Labor Day commentary: For big problems, we need bigger dreams
“For I know the plans I have for you,” declares the LORD, “plans to prosper you and not to harm you, plans to give you hope and a future.” – Jeremiah 29:11
Hope and a future. Just like the Israelites stuck in exile, God has powerful plans for our families and our communities currently trapped in economic turmoil. It’s high time we take up God’s good work and help our brothers and sisters find the hope and the future that’s awaiting them.
The bonds of low-wage poverty and work-first, family-second labor policies have drained the resources and hope from our communities for too long. Wages have not kept up with the cost of living, meaning people working low-wage jobs are forced to work more hours (or more jobs) just to keep their families fed. Work culture has swallowed family time, refusing employees even the right to care for their loved ones by refusing to offer reasonable paid leave. And with schools closed due to COVID-19 and inadequate access to affordable child care, even making it to work has become an impossible juggling task for many families.
We’ve got big problems. We need bigger dreams. This Labor Day, it’s time to move toward the hopeful future God has in store for us. That means we need to reimagine a society in which none of God’s children fall through the cracks of a broken economy. A society where there is no longer a 10 percent that owns 70 percent of the resources, while other families are forced to take on impossible debt burdens in order to provide their loved ones with higher education or life-saving medical treatment.
First, we need to ensure that everyone has access to a guaranteed, equitable, livable income. Family care is holy work – God’s work – and it must be given the respect and support it deserves. Breadwinners shouldn’t have to decide between making money and providing care to the vulnerable in their lives. Neither should folks providing for their families be exploited by unsafe working conditions or unjust pay because of their line of work, their gender or the color of their skin. In order to keep exploitation at bay and income inequality from widening even further, we must put protections into place to provide safe harbor to economically vulnerable families. Policies like raising the minimum wage and Universal Basic Income help to bridge that gap in resources, but it’s just the starting place.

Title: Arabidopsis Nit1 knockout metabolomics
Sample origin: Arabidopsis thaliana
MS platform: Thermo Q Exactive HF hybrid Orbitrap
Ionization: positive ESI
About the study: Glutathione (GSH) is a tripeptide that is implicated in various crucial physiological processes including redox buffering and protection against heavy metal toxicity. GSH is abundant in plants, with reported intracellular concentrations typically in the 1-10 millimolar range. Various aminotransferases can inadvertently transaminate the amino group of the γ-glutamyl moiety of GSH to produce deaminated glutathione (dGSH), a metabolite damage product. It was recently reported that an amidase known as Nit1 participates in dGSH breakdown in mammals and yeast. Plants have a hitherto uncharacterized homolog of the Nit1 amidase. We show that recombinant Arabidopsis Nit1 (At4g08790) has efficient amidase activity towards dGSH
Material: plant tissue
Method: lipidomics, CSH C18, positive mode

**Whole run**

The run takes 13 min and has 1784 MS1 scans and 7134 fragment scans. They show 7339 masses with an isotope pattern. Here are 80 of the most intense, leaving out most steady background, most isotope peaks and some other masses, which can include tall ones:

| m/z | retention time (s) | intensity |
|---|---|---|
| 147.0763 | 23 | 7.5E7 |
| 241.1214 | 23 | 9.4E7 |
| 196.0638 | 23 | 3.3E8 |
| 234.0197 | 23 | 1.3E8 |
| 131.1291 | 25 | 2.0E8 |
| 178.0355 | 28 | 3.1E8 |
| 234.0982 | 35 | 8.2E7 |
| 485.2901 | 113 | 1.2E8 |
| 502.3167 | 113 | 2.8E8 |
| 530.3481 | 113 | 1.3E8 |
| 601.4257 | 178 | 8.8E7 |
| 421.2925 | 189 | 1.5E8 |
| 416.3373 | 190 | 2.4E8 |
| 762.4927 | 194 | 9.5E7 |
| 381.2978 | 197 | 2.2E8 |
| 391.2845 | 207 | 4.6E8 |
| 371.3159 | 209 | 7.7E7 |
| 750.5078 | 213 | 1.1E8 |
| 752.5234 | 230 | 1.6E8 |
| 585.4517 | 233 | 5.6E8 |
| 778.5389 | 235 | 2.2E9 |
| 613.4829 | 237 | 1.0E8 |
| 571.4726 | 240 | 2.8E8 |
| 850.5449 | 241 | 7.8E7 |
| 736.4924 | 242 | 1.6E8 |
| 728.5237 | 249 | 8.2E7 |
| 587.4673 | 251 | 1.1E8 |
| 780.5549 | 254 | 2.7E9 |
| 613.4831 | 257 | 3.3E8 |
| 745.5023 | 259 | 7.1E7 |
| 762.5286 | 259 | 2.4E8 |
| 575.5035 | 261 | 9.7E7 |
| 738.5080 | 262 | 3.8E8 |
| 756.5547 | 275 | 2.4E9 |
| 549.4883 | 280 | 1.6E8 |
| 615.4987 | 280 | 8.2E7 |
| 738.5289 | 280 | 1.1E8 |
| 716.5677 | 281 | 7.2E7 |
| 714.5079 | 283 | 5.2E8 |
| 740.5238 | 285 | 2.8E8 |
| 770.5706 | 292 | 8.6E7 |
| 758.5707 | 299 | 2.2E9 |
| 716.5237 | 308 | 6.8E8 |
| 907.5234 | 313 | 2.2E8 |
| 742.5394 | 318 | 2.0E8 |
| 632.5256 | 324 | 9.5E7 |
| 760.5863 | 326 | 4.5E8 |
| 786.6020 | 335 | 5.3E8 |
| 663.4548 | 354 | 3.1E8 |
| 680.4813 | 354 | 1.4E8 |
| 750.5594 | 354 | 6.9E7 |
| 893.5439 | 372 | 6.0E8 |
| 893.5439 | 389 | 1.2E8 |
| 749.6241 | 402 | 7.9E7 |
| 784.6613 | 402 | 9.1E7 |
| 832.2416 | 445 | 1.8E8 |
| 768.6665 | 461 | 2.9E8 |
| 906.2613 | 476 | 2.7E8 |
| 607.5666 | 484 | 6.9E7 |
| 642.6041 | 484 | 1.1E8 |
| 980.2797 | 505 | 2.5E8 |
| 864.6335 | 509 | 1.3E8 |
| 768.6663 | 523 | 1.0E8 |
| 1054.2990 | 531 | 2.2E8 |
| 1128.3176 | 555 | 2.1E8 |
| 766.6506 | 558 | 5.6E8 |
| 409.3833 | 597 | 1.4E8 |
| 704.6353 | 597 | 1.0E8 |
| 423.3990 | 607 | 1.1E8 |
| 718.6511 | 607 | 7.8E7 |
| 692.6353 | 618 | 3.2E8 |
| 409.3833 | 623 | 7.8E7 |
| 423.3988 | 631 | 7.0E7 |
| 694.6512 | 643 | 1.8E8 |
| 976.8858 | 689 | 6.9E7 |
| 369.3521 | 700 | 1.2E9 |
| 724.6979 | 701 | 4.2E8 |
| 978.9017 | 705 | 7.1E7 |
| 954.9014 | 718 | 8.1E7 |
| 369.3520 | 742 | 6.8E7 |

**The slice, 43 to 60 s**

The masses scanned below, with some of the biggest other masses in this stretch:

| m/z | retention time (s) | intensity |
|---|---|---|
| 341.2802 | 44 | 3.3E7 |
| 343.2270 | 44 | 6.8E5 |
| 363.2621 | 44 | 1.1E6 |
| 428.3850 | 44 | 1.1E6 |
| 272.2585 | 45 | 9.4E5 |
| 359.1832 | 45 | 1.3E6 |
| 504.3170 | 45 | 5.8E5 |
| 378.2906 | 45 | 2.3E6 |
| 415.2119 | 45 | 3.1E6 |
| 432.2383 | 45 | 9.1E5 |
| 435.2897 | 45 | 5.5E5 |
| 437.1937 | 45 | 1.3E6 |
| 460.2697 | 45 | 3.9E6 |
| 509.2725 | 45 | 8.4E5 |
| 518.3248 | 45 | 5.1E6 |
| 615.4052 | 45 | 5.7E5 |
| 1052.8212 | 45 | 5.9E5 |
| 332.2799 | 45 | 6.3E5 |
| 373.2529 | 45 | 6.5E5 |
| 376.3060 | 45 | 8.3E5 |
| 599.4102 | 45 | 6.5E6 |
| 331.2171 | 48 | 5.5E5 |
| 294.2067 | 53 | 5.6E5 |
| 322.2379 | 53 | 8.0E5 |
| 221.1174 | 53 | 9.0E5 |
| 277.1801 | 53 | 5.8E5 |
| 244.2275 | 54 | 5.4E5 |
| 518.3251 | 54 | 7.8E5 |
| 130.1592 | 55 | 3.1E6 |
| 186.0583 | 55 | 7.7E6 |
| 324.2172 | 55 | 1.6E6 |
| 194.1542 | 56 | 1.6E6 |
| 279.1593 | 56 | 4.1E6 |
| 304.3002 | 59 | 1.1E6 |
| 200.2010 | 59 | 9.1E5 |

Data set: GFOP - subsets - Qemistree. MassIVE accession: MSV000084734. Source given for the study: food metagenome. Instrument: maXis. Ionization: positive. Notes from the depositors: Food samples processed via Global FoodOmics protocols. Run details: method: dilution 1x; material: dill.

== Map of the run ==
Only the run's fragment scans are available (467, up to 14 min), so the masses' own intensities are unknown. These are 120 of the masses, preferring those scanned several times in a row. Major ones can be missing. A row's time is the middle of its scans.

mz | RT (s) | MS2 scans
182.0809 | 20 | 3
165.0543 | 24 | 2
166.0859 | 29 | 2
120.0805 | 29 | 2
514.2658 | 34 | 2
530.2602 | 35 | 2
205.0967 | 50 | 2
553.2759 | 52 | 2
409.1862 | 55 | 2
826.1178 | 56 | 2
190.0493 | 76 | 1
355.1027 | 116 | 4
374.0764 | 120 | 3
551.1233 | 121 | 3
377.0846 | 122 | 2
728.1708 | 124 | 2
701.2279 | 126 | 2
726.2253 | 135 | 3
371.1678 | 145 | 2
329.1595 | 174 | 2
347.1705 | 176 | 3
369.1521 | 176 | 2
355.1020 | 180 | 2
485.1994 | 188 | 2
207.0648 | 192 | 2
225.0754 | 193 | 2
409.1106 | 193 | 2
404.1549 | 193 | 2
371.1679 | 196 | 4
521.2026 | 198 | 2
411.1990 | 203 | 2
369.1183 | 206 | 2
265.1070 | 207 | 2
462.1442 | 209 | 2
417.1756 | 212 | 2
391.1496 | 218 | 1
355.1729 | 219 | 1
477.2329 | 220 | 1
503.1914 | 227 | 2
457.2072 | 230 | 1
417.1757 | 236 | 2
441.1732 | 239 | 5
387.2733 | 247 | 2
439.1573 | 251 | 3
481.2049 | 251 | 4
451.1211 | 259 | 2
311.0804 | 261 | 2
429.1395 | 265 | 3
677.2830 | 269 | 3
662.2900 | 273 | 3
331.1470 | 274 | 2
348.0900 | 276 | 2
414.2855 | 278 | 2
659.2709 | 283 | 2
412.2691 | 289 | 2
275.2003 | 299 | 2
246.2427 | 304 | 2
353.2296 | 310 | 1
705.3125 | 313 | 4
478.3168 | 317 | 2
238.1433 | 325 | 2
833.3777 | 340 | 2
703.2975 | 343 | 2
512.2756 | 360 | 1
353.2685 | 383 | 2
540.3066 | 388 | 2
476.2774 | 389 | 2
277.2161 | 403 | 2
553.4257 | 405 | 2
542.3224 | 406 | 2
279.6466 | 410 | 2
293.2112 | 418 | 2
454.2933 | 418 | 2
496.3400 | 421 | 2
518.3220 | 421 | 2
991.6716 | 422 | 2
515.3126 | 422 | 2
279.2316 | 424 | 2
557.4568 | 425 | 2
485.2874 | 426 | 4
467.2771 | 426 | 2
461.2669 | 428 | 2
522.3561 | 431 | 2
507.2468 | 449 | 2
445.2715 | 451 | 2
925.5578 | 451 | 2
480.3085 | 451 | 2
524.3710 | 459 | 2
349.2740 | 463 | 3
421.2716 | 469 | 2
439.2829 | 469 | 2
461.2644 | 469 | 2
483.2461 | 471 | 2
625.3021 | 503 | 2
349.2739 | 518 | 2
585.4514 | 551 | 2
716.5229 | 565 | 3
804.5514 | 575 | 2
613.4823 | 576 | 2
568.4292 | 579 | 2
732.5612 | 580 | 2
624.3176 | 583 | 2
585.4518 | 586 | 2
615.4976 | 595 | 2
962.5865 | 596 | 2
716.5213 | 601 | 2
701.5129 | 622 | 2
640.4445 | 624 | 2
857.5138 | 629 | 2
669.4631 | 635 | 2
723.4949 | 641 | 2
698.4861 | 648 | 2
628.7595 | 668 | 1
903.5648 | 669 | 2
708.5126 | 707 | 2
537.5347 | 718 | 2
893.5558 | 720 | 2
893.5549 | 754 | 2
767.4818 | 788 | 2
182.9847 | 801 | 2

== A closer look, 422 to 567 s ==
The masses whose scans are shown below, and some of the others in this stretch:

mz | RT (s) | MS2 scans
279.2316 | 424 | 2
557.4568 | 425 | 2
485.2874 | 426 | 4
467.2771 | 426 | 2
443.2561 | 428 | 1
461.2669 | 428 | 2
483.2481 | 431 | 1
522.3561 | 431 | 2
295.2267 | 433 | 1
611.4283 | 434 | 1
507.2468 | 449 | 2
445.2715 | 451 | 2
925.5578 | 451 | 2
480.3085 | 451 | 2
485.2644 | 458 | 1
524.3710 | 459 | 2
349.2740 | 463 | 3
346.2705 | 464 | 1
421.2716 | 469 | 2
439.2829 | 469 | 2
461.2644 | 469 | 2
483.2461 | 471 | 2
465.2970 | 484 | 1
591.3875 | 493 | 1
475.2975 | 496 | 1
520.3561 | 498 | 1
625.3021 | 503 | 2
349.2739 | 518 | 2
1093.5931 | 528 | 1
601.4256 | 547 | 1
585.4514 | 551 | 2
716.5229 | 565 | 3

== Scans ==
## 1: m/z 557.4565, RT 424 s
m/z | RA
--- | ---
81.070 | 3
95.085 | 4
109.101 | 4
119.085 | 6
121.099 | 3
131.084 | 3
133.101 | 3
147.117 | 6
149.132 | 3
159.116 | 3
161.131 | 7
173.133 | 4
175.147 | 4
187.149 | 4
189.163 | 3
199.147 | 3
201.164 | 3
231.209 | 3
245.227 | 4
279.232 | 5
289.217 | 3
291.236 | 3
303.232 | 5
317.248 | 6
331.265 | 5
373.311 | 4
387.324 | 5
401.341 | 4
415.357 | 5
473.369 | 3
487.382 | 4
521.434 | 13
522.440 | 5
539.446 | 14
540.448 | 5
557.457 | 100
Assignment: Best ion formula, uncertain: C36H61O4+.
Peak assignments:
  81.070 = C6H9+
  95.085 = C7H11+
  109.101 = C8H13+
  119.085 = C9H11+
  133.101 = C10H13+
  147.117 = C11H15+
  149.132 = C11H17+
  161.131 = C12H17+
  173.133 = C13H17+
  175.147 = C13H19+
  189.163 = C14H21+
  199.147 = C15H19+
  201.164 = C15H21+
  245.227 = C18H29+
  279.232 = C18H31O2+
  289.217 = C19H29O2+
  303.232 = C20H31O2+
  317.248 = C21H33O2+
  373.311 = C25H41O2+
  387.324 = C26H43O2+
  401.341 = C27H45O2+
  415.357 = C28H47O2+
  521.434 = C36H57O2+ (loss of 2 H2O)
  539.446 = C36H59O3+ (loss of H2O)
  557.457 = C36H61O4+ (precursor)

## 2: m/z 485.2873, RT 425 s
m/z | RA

As a society, we have left those we have abandoned economically to make ends meet by taking on unmanageable debt. From unexpected medical debt to unmanageable student debt to predatory payday loans, our people are drowning because they have basic needs, like health care and education for the workforce, and nowhere to turn but lenders. Part of bringing justice and hope to our society requires that we offer mercy and debt relief to those who have fallen on hard times because we provided no safety net. Most urgently, we must strive to close the racial wealth gap, which is the product of over 400 years of stolen resources, rigged systems and unequal opportunities. Until we address our nation’s shameful history firmly and directly, with a focus on making reparations for the wrongs committed, God’s hope and future will not be available to us. Transformation only comes after repentance, and the debt we owe to Black descendants of slaves, whose ancestors built this nation’s wealth with their unpaid sweat and labor, is one which we must repay with interest.
As we look back to the stories of our Hebrew ancestors, we know that God is always working – with or without us. This Labor Day, let us step into our role as God’s hands and feet, fighting for justice and economic security for all people. And then, may we “run with endurance the race that is set before us.” Amen.
The Rev. Sekinah Hamlin is Minister of Economic Justice, Justice and Local Church Ministries, United Church of Christ.
Two Conferences urge Synod to study, develop reparations for African Americans
The 2023 General Synod of the United Church of Christ will consider 17 resolutions...Read More
UCC GMP: 2024 desk calendar cover does not reflect ‘commitment to antiracism’
To the Family and Friends of the United Church of Christ, I write to apologize for the ways...Read More
General Synod music director invites attendees to join choir for this summer’s ‘homecoming’
For the last General Synod of the United Church of Christ, many elements were new for music...Read More